?The Remixes: 2002-2005??
Berlin-based collective Jazzanova — a cadre of disc jockeys and disc junkies — first made a name being attached to other people's names. Jazzanova's six-headed, 12-armed hydra was first known as DJ pairs centered around East Berlin club Delicious Doughnuts, where the soundsystem's bass deficiencies led to a reliance on glossy melodic hooks. Then, after filtering jazz through hip-hop and vice versa, Jazzanova turned into purveyors of Afro-Latin beats as funky as any Nuyorican borough. These tendencies were first captured on the group's 2000 release The Remixes: 1997-2000, and now five out of Jazzanova's six "proper" full-length releases are collections of remixes or primarily other people's tracks.
Releasing an abundance of remix collections might seem short-sighted and crassly commercial were it done by some generic knob twiddler. The Remixes: 2002-2005, however, stands as a case study in Jazzanova's evolving clarity. Jazzanova's rarefied reconfiguration technique keeps a track's spiritual purity even while tweaking its tonality. For example, the remix of Calexico's "Black Heart" makes what perspired respire. Whether putting forth ominous and psychedelicate shuffles (Calexico, Free Design), reworks of percolating deep house (Shaun Escoffery), or shimmering nu_jazz disco strut (Nuspirit Helsinki, Masters at Work featuring Roy Ayers), Jazzanova's strength is in weaving such a meticulously embroidered mesh, you take each remix for a collaborative original. That is why so many artists have furthered their names by attaching to Jazzanova's, one associated with open floor plans of influence.
Jazzanova DJs spin at Django Wed., Jan. 18, 10 p.m. Call for price. 495 Peachtree St. 404-347-8648. www.djangoatlanta.com.
We Are Scientists
?With Love and Squalor??
It has been nearly five years since the release of the Strokes' Is This It, and almost four years since the Rapture's "House of Jealous Lovers" smashed into nightclubs around the world, so the dance-rock phenomenon is hardly a fad. It has become something of a formula, however, and many new bands stick to the same 4/4 drum beats and staccato guitar lines as those early, influential records.
The Brooklyn trio We Are Scientists doesn't reinvent the wheel, but its debut album, With Love and Squalor, has its charms. "Nobody Move, Nobody Get Hurt," with its gushing chorus — "My body is your body/I won't tell anybody/If you want to use my body/Go for it, yeah," sings lead vocalist Keith Murray — is a memorably tuneful song. "It's A Hit," meanwhile, emphasizes the band's unique knack for unusual time signatures, as Michael Tapper produces a drum beat that seems to float backward. On "This Scene Is Dead" and "The Great Escape," the trio pummel along with steady purpose, with Murray's buzzsaw guitar taking lead.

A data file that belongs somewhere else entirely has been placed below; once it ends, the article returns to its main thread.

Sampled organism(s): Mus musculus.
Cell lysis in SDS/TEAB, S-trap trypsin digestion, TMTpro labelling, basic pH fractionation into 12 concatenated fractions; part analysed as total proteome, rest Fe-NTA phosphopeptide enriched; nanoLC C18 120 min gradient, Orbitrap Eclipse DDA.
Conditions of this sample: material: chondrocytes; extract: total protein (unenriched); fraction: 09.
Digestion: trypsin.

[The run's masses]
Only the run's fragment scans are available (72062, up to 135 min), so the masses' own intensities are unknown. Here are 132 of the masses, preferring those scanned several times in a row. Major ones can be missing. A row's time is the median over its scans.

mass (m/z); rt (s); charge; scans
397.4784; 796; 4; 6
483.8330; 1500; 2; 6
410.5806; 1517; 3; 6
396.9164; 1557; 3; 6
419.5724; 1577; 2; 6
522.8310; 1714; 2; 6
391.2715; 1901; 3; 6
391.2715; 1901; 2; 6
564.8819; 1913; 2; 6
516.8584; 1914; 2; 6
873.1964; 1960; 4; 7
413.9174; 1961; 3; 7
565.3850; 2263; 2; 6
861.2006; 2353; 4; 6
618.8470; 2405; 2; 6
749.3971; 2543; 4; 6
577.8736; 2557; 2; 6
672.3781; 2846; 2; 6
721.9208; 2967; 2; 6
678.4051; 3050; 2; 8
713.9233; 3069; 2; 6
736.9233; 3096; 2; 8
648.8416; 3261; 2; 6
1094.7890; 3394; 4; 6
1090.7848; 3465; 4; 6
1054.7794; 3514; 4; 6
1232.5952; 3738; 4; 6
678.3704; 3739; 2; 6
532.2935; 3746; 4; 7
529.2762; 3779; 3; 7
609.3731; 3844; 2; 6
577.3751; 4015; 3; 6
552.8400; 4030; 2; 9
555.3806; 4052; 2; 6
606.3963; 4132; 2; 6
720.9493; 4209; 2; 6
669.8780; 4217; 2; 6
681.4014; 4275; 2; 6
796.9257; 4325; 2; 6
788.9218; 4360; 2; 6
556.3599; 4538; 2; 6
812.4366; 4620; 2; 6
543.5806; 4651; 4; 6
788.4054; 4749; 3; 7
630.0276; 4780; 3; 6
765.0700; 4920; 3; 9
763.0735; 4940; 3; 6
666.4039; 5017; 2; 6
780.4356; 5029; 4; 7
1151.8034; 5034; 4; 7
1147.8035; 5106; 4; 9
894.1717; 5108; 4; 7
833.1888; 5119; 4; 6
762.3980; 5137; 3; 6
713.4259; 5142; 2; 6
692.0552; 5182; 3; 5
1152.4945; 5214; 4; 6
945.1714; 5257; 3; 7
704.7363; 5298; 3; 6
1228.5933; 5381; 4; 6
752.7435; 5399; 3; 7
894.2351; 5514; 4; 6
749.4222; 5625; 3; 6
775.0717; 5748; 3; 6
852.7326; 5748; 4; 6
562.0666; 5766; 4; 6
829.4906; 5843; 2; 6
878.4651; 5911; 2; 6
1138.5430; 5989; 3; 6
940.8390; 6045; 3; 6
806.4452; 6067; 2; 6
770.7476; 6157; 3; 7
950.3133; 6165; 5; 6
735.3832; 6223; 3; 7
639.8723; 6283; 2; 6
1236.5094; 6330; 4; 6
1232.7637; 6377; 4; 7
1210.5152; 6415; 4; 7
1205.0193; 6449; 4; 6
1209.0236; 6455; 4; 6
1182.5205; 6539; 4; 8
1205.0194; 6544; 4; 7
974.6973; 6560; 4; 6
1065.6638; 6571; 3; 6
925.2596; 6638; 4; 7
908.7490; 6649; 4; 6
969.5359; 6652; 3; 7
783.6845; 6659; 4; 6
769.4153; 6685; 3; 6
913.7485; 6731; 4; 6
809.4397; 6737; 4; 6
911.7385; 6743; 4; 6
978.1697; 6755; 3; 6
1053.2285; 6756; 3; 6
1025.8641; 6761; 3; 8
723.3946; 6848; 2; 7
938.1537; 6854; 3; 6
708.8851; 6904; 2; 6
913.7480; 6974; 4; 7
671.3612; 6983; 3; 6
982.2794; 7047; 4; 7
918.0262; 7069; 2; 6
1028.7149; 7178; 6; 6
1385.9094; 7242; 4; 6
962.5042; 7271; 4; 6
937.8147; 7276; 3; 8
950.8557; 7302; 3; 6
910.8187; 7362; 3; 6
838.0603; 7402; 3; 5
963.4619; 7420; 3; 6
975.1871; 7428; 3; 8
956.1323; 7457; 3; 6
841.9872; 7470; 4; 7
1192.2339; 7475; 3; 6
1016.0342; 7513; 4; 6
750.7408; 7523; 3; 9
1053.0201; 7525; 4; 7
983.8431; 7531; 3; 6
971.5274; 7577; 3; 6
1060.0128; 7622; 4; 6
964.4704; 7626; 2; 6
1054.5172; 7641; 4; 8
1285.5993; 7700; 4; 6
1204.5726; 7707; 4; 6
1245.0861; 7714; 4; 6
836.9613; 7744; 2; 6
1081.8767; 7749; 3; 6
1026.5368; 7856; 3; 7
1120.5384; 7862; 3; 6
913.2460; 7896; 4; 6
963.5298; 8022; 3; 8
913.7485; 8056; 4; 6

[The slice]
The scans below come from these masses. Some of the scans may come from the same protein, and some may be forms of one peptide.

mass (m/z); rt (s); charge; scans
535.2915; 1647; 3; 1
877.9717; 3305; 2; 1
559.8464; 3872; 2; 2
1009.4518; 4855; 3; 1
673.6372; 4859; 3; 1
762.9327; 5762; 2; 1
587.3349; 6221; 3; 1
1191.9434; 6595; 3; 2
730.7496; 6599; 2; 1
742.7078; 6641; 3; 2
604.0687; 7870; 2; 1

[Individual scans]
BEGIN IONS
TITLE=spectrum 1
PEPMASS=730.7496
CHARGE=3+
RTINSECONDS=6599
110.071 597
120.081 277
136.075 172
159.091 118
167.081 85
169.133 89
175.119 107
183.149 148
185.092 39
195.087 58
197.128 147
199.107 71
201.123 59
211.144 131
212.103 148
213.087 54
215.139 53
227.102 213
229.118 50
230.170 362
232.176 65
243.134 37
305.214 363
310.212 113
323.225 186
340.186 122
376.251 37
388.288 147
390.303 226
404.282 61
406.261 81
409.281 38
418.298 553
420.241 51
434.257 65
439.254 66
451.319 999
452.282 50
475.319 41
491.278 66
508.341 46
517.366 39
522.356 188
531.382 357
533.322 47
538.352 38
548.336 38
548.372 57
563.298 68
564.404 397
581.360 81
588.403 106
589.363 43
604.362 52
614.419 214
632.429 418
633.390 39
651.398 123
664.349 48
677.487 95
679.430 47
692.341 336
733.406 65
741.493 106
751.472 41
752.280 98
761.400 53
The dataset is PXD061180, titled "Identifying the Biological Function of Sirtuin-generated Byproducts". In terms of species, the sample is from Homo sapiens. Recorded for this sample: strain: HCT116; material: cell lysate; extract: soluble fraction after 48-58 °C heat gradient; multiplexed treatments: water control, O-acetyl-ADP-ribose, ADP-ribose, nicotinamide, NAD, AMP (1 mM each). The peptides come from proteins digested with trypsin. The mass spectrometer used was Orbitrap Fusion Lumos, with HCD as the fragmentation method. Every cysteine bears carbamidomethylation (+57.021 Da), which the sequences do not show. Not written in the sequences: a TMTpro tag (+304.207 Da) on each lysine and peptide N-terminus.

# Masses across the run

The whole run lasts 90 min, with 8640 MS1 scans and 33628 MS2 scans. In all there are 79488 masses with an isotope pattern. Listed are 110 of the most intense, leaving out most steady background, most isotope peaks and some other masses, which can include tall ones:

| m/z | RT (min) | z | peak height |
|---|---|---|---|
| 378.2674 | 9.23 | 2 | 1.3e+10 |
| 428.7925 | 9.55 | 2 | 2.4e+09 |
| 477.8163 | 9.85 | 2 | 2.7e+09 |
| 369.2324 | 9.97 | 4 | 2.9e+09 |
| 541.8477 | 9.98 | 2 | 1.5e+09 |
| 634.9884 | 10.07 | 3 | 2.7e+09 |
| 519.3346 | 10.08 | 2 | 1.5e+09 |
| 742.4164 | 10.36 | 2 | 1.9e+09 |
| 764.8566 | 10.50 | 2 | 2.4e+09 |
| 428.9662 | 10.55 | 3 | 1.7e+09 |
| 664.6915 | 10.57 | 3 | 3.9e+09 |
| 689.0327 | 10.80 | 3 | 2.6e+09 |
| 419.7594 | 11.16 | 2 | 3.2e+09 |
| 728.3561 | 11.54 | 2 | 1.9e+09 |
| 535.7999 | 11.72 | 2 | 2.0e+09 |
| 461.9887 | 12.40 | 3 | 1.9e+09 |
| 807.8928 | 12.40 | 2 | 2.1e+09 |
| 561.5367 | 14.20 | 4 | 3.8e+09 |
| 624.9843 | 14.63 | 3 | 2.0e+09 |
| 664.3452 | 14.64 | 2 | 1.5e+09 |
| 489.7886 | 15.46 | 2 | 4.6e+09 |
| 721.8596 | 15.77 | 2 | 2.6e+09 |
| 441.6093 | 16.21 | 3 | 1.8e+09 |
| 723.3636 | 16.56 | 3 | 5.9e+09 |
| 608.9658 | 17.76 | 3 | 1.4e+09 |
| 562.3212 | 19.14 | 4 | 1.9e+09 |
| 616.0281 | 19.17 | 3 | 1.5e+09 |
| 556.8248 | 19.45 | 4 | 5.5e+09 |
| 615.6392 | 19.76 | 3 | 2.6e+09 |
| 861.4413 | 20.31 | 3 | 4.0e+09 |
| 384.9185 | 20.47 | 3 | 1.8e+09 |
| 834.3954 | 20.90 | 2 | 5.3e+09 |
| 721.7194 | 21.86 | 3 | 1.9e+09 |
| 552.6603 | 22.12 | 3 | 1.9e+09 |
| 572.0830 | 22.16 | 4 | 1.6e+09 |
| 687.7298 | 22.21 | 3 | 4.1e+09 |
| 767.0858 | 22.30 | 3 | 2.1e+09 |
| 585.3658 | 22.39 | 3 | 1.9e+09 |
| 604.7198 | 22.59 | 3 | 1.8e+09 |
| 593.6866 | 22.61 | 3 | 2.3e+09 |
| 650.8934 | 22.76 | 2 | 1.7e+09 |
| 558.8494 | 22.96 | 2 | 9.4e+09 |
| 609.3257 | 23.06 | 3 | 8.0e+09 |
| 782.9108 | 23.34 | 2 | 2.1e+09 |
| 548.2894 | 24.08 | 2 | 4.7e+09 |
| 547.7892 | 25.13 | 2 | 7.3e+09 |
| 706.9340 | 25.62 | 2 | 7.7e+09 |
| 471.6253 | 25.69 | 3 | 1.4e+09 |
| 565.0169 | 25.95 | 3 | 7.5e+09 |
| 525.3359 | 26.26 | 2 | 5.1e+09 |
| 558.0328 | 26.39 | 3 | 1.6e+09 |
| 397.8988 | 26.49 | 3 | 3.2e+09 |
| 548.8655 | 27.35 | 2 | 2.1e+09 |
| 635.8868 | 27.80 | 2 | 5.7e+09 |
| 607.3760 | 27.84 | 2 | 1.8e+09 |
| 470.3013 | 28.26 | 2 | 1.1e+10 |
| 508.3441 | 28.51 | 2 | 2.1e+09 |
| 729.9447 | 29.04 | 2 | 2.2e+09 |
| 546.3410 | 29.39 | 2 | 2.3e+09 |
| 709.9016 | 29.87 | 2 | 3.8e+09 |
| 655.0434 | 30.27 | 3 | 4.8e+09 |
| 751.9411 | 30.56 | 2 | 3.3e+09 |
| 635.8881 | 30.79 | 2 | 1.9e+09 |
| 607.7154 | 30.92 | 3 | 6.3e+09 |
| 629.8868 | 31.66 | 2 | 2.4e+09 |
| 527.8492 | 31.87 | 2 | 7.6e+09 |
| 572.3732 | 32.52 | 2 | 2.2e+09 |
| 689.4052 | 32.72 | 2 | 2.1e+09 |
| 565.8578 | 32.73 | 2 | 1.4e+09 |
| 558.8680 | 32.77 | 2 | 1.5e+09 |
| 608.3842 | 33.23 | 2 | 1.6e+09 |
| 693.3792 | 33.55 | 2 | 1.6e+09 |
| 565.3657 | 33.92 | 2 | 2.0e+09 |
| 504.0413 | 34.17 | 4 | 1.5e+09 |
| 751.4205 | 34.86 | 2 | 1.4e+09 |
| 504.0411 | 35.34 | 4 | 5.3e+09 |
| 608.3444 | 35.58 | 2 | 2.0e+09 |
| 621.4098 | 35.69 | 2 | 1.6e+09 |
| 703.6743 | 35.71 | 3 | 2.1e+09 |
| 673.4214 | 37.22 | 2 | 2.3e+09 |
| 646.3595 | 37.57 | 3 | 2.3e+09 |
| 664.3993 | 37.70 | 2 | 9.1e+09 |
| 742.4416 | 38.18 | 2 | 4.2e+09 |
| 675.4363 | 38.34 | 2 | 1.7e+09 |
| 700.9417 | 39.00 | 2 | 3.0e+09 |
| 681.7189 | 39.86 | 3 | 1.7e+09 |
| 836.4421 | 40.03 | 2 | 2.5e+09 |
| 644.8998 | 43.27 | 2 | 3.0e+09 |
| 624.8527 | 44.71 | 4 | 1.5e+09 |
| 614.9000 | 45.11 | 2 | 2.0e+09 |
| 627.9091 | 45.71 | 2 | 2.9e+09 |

About half the 12 numbers on With Love and Squalor aren't as clearly defined (which is a polite way of saying that they sound like filler cuts). But, hey, six great, radio-ready songs is more than most bands yield on a single disc, and We Are Scientists deliver them all with a winning enthusiasm.
?The Complete Verve Remixed??
As with nearly everything involving jazz and young people, the three volumes of the Verve Remixed series — in which hip international beatmakers are invited to have their way with material from the jazz giant's vault — invite suspicion: Is this a respectful continuation of the old-timers' creative mojo or a cynical catalog repackaging for Urban Outfitters shoppers? But when there are grooves as intermittently appealing as the ones compiled here, who cares? This four-CD boxed set features the three original Remixed discs plus another of previously unreleased cuts and music videos. The chances of your listening to the box all the way through increase dramatically if you work at Urban Outfitters, of course; only people who unlock fitting-room doors 300 times a day need this much exotic percussion in their lives. But spin the CDs at random and pleasant surprises keep presenting themselves: Rae & Christian funking up Dinah Washington with a cowbell; Masters at Work extending Nina Simone's "See-Line Woman" into 10 minutes of space-flute chaos; Brazilian Girls finding the party girl inside Blossom Dearie. Of the new stuff, savor the poppin' remix of Walter Wanderley's "Popcorn" by M.I.A.'s DJ Diplo. It's salty, trashy fun — no more, no less.